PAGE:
A couple of years ago, many compared China to the eternal phoenix rising from the ashes: only in this case from the Covid-19 pandemic.
Unfortunately, the miracle did not happen, and instead of a rapid recovery of business activity and consumer demand, stagnation set in.
Moreover, Beijing found itself with a deflation problem that will not be easy to solve. In this regard, many have begun to draw parallels with Japan and predict a similar fate.
What are the chances of that happening?
To a large extent, the answer depends on government action. For example, an increase in stimulus would give a boost to the country’s economy.
On the other hand, problems such as the housing-market crisis and shadow banking, as well as high youth unemployment, need to be addressed.
And finally, it would not hurt to reduce regulatory pressure on certain industries. A laissez-faire approach, so to speak.
The good news is that progress is being made on all fronts.
For example, the online-gambling rules that collapsed that market were withdrawn and the official who proposed the idea was reportedly fired. It is not enough, but it is a step forward.
More important, there is unofficial talk of creating a US$280 billion fund to support the stock market. Finally, the Chinese central bank has launched stimulus.
One trillion yuan will be released from bank reserves to support the economy. In addition, refinancing rates for small businesses and agricultural enterprises have been lowered.
At first, the stock market, in particular the Hang Seng index, was upbeat, but with the possibility of new hurdles, including geopolitical ones, the correction followed.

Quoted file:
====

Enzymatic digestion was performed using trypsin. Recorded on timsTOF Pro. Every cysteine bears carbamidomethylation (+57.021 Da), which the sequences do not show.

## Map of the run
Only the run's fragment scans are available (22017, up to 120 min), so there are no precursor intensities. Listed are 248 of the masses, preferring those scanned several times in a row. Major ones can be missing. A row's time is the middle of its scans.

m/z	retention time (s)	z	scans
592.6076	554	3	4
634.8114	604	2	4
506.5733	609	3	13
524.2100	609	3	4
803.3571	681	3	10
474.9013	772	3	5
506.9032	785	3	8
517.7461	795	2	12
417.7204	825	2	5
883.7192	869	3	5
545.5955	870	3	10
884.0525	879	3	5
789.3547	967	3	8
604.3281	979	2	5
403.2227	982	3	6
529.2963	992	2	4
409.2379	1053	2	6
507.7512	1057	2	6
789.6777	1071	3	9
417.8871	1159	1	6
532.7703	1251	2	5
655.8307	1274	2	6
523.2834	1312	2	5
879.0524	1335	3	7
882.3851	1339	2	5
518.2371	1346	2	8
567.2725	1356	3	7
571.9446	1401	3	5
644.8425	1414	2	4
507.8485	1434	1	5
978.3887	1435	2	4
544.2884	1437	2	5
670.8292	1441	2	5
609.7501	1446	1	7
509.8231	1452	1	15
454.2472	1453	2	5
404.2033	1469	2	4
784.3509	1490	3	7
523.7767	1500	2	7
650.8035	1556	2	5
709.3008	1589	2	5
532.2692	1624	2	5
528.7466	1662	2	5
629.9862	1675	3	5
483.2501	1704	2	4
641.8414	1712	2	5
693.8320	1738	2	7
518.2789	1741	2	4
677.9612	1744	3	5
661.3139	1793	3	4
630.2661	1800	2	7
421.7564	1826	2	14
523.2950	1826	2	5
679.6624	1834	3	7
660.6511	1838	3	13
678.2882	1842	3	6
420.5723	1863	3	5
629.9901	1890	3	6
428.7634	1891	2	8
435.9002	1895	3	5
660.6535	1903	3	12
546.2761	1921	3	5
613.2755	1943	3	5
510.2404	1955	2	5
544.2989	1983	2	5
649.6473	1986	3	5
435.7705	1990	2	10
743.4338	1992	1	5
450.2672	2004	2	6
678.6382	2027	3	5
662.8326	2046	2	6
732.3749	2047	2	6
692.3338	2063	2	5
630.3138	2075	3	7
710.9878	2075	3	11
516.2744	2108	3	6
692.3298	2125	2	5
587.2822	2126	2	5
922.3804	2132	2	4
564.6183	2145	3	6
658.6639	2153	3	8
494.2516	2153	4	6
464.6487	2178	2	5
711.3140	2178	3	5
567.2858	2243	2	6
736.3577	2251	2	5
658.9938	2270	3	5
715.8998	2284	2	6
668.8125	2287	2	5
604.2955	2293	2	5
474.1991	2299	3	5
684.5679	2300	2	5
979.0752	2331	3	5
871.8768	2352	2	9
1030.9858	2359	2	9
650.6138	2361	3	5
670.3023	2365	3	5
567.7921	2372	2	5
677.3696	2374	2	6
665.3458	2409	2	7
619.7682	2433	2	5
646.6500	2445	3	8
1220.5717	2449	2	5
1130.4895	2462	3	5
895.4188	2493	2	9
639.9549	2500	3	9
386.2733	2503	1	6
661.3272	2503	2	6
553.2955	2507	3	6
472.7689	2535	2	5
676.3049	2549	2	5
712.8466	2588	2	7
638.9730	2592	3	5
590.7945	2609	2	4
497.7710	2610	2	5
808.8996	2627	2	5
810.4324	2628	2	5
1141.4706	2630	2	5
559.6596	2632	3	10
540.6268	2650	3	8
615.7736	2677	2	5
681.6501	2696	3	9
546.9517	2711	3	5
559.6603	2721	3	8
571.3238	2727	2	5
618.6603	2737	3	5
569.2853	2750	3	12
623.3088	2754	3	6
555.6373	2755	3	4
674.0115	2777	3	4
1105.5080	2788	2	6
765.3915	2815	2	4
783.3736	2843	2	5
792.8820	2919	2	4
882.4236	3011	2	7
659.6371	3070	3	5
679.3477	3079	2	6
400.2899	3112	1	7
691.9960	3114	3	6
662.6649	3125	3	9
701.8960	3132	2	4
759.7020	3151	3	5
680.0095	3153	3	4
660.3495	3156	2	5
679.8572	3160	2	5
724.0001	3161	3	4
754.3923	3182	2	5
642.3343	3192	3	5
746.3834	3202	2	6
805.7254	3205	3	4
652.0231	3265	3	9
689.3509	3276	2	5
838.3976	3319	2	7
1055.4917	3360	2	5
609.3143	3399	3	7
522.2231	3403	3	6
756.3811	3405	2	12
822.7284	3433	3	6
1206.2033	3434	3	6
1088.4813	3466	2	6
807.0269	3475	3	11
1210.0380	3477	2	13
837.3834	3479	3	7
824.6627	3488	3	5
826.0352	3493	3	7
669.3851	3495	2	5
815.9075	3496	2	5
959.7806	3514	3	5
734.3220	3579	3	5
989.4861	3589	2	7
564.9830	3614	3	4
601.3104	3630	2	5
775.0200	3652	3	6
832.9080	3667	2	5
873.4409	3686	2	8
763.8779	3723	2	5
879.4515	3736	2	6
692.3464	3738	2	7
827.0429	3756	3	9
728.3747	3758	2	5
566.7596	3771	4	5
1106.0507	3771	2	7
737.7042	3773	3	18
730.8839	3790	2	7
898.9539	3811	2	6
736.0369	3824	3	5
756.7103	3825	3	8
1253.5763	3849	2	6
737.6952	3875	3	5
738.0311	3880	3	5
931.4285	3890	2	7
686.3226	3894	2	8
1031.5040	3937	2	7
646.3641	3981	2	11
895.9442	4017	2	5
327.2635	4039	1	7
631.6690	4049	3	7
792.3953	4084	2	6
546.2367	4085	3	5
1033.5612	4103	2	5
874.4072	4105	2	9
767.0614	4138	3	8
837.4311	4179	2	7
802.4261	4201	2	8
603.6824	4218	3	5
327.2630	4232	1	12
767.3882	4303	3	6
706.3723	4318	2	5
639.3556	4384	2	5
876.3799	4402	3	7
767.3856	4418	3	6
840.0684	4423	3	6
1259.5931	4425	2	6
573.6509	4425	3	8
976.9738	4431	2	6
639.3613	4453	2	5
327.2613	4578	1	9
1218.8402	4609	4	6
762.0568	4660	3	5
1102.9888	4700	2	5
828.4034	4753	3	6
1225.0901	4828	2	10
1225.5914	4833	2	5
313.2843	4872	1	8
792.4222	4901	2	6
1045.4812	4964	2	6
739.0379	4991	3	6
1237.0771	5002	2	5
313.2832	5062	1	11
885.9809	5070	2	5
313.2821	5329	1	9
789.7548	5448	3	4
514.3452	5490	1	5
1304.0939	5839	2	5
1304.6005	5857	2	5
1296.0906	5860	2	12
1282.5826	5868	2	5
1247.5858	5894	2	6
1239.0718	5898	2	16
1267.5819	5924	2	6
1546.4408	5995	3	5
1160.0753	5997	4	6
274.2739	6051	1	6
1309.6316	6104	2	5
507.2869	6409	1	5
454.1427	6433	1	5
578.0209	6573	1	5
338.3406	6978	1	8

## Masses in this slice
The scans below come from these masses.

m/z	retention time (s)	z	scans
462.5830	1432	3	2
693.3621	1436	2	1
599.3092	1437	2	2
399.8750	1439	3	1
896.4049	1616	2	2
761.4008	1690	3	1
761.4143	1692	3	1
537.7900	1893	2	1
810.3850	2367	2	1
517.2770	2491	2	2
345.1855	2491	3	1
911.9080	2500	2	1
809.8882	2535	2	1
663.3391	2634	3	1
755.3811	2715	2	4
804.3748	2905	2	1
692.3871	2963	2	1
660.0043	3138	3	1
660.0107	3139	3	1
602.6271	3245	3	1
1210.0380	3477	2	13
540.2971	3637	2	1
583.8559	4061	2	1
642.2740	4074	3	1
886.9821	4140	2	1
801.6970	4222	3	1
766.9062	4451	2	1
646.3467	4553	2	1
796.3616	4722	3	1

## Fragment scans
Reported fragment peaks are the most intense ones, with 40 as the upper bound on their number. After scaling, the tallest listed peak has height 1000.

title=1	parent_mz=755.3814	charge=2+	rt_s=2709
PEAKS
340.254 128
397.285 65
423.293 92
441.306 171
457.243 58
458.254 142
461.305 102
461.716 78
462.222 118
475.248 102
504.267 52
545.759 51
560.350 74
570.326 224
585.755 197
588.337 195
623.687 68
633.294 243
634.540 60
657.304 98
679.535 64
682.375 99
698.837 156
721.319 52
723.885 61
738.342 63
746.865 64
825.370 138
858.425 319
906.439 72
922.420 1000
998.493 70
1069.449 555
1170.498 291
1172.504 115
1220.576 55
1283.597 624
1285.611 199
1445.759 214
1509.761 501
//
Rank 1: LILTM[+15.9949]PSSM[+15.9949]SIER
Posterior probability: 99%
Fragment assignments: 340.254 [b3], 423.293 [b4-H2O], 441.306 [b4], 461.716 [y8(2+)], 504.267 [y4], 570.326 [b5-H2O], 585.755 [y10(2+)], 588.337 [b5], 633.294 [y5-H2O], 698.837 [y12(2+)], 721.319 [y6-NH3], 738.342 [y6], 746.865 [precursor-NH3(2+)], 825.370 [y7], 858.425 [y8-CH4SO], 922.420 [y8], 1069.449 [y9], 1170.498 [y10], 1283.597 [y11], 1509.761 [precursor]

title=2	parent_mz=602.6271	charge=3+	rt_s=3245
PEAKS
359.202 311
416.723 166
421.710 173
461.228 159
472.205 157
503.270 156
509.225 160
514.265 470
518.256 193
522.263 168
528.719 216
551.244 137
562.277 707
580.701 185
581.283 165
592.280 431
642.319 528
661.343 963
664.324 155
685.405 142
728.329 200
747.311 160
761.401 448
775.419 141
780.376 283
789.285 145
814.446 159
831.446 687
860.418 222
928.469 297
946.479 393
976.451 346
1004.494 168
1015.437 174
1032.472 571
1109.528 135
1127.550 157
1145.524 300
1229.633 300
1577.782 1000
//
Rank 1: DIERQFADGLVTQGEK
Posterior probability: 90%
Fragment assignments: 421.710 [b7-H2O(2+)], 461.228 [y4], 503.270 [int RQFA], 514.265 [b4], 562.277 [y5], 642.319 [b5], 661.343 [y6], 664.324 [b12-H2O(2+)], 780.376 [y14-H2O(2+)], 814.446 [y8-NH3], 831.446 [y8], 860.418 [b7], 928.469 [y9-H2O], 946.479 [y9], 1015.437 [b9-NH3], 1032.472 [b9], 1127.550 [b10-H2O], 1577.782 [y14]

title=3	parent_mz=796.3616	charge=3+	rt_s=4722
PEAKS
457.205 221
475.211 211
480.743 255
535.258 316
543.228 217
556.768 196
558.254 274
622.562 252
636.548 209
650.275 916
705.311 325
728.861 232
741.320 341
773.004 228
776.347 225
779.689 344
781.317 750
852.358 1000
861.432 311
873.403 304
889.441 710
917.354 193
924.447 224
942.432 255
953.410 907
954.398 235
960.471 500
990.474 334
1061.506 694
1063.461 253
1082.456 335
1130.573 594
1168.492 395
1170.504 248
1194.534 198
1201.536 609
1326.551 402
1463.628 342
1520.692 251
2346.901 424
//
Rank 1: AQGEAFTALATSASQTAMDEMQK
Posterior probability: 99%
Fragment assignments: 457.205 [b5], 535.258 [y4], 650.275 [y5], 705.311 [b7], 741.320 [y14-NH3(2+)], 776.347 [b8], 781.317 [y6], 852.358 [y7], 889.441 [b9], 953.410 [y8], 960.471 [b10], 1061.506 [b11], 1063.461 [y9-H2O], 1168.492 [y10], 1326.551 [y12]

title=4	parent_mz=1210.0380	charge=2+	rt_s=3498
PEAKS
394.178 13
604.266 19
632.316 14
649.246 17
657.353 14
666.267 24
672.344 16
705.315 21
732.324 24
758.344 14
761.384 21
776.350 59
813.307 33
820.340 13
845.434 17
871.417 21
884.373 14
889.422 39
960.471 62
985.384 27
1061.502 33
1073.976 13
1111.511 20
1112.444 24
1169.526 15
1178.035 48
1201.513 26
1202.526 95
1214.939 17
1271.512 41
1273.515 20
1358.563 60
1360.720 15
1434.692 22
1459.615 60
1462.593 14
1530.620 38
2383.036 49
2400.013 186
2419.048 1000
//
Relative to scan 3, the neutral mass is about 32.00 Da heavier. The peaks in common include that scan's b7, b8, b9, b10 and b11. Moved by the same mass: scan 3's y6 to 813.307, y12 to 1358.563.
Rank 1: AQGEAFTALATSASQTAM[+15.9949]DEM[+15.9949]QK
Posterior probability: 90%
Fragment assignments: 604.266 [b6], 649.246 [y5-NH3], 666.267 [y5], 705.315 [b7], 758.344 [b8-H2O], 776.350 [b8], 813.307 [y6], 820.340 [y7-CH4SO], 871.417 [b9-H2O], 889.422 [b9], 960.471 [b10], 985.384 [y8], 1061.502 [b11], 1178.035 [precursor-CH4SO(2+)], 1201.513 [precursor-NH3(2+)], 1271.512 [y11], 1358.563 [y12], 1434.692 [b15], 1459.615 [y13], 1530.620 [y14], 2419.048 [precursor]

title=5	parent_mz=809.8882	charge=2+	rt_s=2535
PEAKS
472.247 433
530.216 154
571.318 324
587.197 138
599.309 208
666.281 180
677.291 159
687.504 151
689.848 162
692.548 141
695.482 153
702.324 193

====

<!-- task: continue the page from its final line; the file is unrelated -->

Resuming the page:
What is keeping investors on edge?
The first risk is the trade war with Europe. Not only is the rhetoric intensifying, but mutual investigations are being launched.
As we have seen in the US confrontation with China, this does not lead to anything good.
The second threat is the possible victory in the US presidential election of a candidate with a strong stance against China, someone who threatens not only trade restrictions, but also new sanctions.
What’s the bottom line?
Despite recent rallies in Chinese equities, the market fundamentals for long-term growth remain unclear. The question now is whether the risk justifies the means.
On the one hand, Chinese equities have become very cheap thanks to the long period of correction. On the other, there are many risks that could flare up and further affect the economy.
In terms of what to do next, it is recommended to make decisions after conducting your own research with the support of tools such as this volume indicator.